Here are the side panels with 'wing' embellishers fitted.

A tip to anyone attempting this - make sure the fixing holes in the panels are opened up so that the 'wings' fit comfortably as they are made of VERY poor quality, brittle plastic that won't take alot of flexing. I also warmed up the plastic with a hairdryer to make it a little more supple

Regards
Ed
Ed: The wings that came out of the factory were made of metal. The plastic ones tend to lose its silver color very quickly. At a later date, see if you get a pair cut out from a CNC. When and if I come across a good pair of the metal wings, I will pass them on.

The color looks really awesome.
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Old 11th January 2011, 13:52   #42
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Default Re: Lamby restoration in the UK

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Ed: The wings that came out of the factory were made of metal. The plastic ones tend to lose its silver color very quickly. At a later date, see if you get a pair cut out from a CNC. When and if I come across a good pair of the metal wings, I will pass them on.

The color looks really awesome.
Thanks for the info Tuffryder - were the metal wings fitted on the first few years of Lamby production?

The reason I ask is that I have had access to quite a few Lambys over the years including several examples (mid 80's models) that were as original - all had the plastic wings fitted.

I would be very grateful to you should you be able to source a pair of the metal wings

As to the colour - just wait until you see the full contrast between the black and yellow - it's going to look like a wasp

Regards
Ed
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Old 11th January 2011, 14:09   #43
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Default Re: Lamby restoration in the UK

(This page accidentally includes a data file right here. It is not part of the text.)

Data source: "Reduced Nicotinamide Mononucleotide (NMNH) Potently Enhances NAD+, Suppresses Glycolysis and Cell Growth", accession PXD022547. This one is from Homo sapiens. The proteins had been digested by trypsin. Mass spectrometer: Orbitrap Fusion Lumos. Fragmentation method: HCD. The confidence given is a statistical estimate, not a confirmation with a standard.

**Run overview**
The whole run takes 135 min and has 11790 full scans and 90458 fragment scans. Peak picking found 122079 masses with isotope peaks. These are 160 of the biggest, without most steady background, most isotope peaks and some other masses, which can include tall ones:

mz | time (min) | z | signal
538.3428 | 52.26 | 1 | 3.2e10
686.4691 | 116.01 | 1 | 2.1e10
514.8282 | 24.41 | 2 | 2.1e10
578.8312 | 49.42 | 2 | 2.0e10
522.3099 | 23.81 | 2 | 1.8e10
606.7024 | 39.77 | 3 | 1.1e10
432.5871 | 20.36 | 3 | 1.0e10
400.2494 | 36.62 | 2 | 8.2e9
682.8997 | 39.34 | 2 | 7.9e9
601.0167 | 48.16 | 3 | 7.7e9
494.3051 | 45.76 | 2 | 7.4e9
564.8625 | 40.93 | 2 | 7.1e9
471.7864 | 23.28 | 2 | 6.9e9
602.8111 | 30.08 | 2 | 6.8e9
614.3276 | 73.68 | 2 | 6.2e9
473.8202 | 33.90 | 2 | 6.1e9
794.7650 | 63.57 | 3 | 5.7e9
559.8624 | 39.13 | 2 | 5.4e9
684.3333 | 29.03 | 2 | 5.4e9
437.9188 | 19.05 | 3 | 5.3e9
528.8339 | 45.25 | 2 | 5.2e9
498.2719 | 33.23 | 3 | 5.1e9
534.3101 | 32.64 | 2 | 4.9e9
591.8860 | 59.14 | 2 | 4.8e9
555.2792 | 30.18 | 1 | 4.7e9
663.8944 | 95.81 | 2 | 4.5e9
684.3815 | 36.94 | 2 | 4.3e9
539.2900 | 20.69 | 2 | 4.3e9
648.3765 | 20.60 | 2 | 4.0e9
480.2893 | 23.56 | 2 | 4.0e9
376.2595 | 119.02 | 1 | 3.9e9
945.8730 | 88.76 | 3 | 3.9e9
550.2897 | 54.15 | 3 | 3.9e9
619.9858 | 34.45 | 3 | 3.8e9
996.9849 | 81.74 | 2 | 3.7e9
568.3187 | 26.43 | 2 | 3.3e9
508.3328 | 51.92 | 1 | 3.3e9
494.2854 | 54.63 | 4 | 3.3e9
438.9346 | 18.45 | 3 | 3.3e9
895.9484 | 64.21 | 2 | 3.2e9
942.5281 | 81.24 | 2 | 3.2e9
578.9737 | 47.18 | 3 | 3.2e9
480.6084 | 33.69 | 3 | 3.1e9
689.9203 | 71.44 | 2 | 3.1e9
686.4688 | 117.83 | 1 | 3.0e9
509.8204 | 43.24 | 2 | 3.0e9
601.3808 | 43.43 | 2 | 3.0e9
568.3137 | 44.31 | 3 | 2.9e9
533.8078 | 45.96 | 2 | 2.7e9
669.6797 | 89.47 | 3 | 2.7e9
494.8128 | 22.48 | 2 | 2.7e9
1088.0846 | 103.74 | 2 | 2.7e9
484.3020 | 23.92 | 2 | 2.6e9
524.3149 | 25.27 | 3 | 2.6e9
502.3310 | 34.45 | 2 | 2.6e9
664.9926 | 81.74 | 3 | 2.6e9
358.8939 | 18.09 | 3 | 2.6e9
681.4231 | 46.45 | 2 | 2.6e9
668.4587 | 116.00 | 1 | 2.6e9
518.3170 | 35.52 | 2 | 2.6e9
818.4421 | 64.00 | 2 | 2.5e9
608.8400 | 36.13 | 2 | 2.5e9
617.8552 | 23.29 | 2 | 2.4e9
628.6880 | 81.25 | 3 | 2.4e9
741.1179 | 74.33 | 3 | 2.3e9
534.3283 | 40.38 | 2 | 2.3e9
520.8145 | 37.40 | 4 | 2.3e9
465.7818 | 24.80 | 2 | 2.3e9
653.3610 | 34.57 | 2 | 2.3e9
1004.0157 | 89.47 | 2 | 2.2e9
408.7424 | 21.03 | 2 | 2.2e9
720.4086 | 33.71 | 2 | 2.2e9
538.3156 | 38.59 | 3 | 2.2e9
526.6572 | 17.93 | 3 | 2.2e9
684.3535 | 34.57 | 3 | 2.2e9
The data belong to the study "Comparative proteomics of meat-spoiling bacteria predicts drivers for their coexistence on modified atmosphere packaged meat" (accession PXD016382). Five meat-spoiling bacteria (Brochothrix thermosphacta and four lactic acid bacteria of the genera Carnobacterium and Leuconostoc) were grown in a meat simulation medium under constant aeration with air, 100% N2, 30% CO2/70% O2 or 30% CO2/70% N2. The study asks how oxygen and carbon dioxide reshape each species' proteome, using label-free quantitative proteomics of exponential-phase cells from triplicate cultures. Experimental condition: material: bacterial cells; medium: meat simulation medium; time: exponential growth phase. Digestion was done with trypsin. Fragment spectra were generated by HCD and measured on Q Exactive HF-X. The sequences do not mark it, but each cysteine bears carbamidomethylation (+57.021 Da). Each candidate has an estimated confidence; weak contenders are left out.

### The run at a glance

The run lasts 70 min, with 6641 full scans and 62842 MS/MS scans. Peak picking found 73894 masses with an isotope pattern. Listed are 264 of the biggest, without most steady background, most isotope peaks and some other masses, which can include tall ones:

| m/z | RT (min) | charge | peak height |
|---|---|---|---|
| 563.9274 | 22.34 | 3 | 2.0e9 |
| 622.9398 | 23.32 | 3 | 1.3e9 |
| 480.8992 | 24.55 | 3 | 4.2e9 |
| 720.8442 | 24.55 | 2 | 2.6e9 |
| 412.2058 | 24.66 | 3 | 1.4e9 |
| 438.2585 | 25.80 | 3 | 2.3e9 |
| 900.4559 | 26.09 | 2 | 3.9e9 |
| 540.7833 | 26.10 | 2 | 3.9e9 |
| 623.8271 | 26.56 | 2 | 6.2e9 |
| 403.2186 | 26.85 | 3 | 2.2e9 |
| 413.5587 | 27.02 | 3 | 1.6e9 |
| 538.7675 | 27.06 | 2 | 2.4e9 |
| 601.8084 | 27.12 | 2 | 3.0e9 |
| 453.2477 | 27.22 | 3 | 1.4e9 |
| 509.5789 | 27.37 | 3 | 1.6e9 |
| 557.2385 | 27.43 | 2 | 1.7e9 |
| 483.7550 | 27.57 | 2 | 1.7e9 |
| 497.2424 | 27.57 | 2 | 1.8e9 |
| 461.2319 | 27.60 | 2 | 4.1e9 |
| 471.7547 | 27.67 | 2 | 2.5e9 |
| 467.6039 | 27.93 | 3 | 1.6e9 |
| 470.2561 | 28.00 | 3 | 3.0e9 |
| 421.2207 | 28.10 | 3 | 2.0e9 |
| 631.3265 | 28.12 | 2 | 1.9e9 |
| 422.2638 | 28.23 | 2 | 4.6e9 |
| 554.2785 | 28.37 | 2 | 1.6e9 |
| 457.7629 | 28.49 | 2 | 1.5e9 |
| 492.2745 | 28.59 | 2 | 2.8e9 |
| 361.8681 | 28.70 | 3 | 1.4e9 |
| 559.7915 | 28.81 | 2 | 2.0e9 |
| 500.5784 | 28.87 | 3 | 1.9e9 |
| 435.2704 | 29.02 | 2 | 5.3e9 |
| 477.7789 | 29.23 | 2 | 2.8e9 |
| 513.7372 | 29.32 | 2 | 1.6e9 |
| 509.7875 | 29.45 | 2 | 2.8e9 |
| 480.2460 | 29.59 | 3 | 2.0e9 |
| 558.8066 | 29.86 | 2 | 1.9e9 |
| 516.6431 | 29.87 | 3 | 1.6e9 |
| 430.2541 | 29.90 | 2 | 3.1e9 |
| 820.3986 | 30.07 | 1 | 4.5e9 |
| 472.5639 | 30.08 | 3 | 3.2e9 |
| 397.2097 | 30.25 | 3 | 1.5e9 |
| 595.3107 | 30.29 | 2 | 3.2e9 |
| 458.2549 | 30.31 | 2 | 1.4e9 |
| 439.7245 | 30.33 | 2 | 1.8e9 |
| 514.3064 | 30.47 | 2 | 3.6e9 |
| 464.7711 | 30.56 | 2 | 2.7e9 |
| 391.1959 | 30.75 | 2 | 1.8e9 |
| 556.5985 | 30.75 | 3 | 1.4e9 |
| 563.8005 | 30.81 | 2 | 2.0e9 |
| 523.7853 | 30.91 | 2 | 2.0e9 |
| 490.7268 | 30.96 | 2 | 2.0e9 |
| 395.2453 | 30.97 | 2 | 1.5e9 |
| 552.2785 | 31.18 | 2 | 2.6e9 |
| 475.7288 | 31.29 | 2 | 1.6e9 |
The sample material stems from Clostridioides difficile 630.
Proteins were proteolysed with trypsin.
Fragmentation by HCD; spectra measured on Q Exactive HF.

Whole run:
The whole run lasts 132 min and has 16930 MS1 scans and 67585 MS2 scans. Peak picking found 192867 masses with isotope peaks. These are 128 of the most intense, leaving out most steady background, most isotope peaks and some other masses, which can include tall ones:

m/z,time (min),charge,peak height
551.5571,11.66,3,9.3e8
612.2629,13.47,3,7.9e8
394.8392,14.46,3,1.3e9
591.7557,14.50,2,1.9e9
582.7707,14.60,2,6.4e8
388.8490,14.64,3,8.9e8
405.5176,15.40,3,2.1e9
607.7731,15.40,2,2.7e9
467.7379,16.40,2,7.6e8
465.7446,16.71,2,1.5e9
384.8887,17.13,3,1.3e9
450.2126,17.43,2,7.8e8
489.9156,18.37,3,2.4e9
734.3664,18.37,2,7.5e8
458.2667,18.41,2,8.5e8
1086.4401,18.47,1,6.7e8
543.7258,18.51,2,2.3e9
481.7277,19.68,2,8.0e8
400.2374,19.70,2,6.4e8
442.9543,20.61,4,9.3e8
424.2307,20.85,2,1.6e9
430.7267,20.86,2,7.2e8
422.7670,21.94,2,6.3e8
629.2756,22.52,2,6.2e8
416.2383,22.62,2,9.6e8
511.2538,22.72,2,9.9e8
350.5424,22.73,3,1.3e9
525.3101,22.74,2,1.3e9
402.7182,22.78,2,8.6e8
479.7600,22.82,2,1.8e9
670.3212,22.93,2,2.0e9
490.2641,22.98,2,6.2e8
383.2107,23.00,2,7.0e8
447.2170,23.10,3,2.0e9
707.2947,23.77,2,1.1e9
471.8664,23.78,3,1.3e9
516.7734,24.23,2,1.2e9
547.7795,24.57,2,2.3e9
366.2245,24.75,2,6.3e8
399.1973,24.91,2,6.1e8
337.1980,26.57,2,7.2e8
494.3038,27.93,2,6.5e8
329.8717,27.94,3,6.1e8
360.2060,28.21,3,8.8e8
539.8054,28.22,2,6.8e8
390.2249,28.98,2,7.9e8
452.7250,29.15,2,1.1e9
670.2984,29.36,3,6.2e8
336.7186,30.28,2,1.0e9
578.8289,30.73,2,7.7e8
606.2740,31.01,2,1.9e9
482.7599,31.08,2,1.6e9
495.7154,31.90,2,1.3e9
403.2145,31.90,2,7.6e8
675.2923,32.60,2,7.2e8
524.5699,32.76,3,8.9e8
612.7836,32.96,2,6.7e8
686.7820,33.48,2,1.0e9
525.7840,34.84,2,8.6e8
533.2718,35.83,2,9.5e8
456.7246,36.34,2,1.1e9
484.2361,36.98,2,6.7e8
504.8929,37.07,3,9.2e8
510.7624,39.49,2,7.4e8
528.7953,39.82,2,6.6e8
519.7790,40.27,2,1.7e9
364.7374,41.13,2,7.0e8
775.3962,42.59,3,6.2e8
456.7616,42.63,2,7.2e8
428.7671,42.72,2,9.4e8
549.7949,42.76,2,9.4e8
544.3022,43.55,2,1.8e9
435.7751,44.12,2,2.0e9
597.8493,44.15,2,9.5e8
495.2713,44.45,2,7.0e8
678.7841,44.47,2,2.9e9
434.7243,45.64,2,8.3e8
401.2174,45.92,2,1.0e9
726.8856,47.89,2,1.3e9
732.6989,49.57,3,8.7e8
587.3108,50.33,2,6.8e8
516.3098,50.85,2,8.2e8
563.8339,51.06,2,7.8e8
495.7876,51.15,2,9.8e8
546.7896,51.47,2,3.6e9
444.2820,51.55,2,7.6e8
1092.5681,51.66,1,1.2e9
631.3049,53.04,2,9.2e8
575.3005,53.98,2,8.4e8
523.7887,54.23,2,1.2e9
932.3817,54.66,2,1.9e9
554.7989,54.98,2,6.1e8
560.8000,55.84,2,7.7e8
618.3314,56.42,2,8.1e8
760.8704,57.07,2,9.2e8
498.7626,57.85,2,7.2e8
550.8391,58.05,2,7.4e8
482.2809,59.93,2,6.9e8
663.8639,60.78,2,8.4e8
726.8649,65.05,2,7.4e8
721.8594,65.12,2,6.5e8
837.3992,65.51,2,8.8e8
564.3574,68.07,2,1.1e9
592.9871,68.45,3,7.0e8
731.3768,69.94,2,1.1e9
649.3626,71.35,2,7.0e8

Ed, I remember when I got all my Vijay/GP bits back from the painters and had built a brand new engine from a SIL 200 casing. Very exciting.
Times have changed a bit since then, what with the recession and all.

I have an SX150 to restore when funds allow.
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Old 11th January 2011, 17:55   #44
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Default Re: Lamby restoration in the UK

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Ed, I remember when I got all my Vijay/GP bits back from the painters and had built a brand new engine from a SIL 200 casing. Very exciting.
Times have changed a bit since then, what with the recession and all.

I have an SX150 to restore when funds allow.
Hi Mitch

Yes, things are getting tighter financially. I'm lucky that alot of the Lamby bits and the powdercoating were sorted last year, with alot of parts being funded through selling stuff on ebay. I'm also a terrible horder and over the years I've bought alot of parts that were going cheap in the knowledge that one day they'd come in useful. At the moment I'm fortunate in getting good rates from a local sprayer too.

Look forward to seeing some photos of the SX on here at some point

Regards
Ed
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Old 12th January 2011, 03:39   #45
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Default Re: Lamby restoration in the UK

Hi all

I've started to pull together all the smaller parts for the Lamby into one place - at the moment they are in various places about the house.

Thought I'd start to photograph the bits as I sort them in order to better show what type of scooter I'm putting together here.

These are all New Parts that I've managed to obtain - the handlebar levers are genuine stamped API items.

I'm pleased to have got a few sets of handlebar grip covers - quite a popular accessory in India I'm led to believe and a couple of light switches (always good having a spare!). Very pleased also to have got a set of the black ball-end lever covers - a very rare find in the UK

Second photo shows a complete cable set in black and Indian brake shoes.

Regards
Ed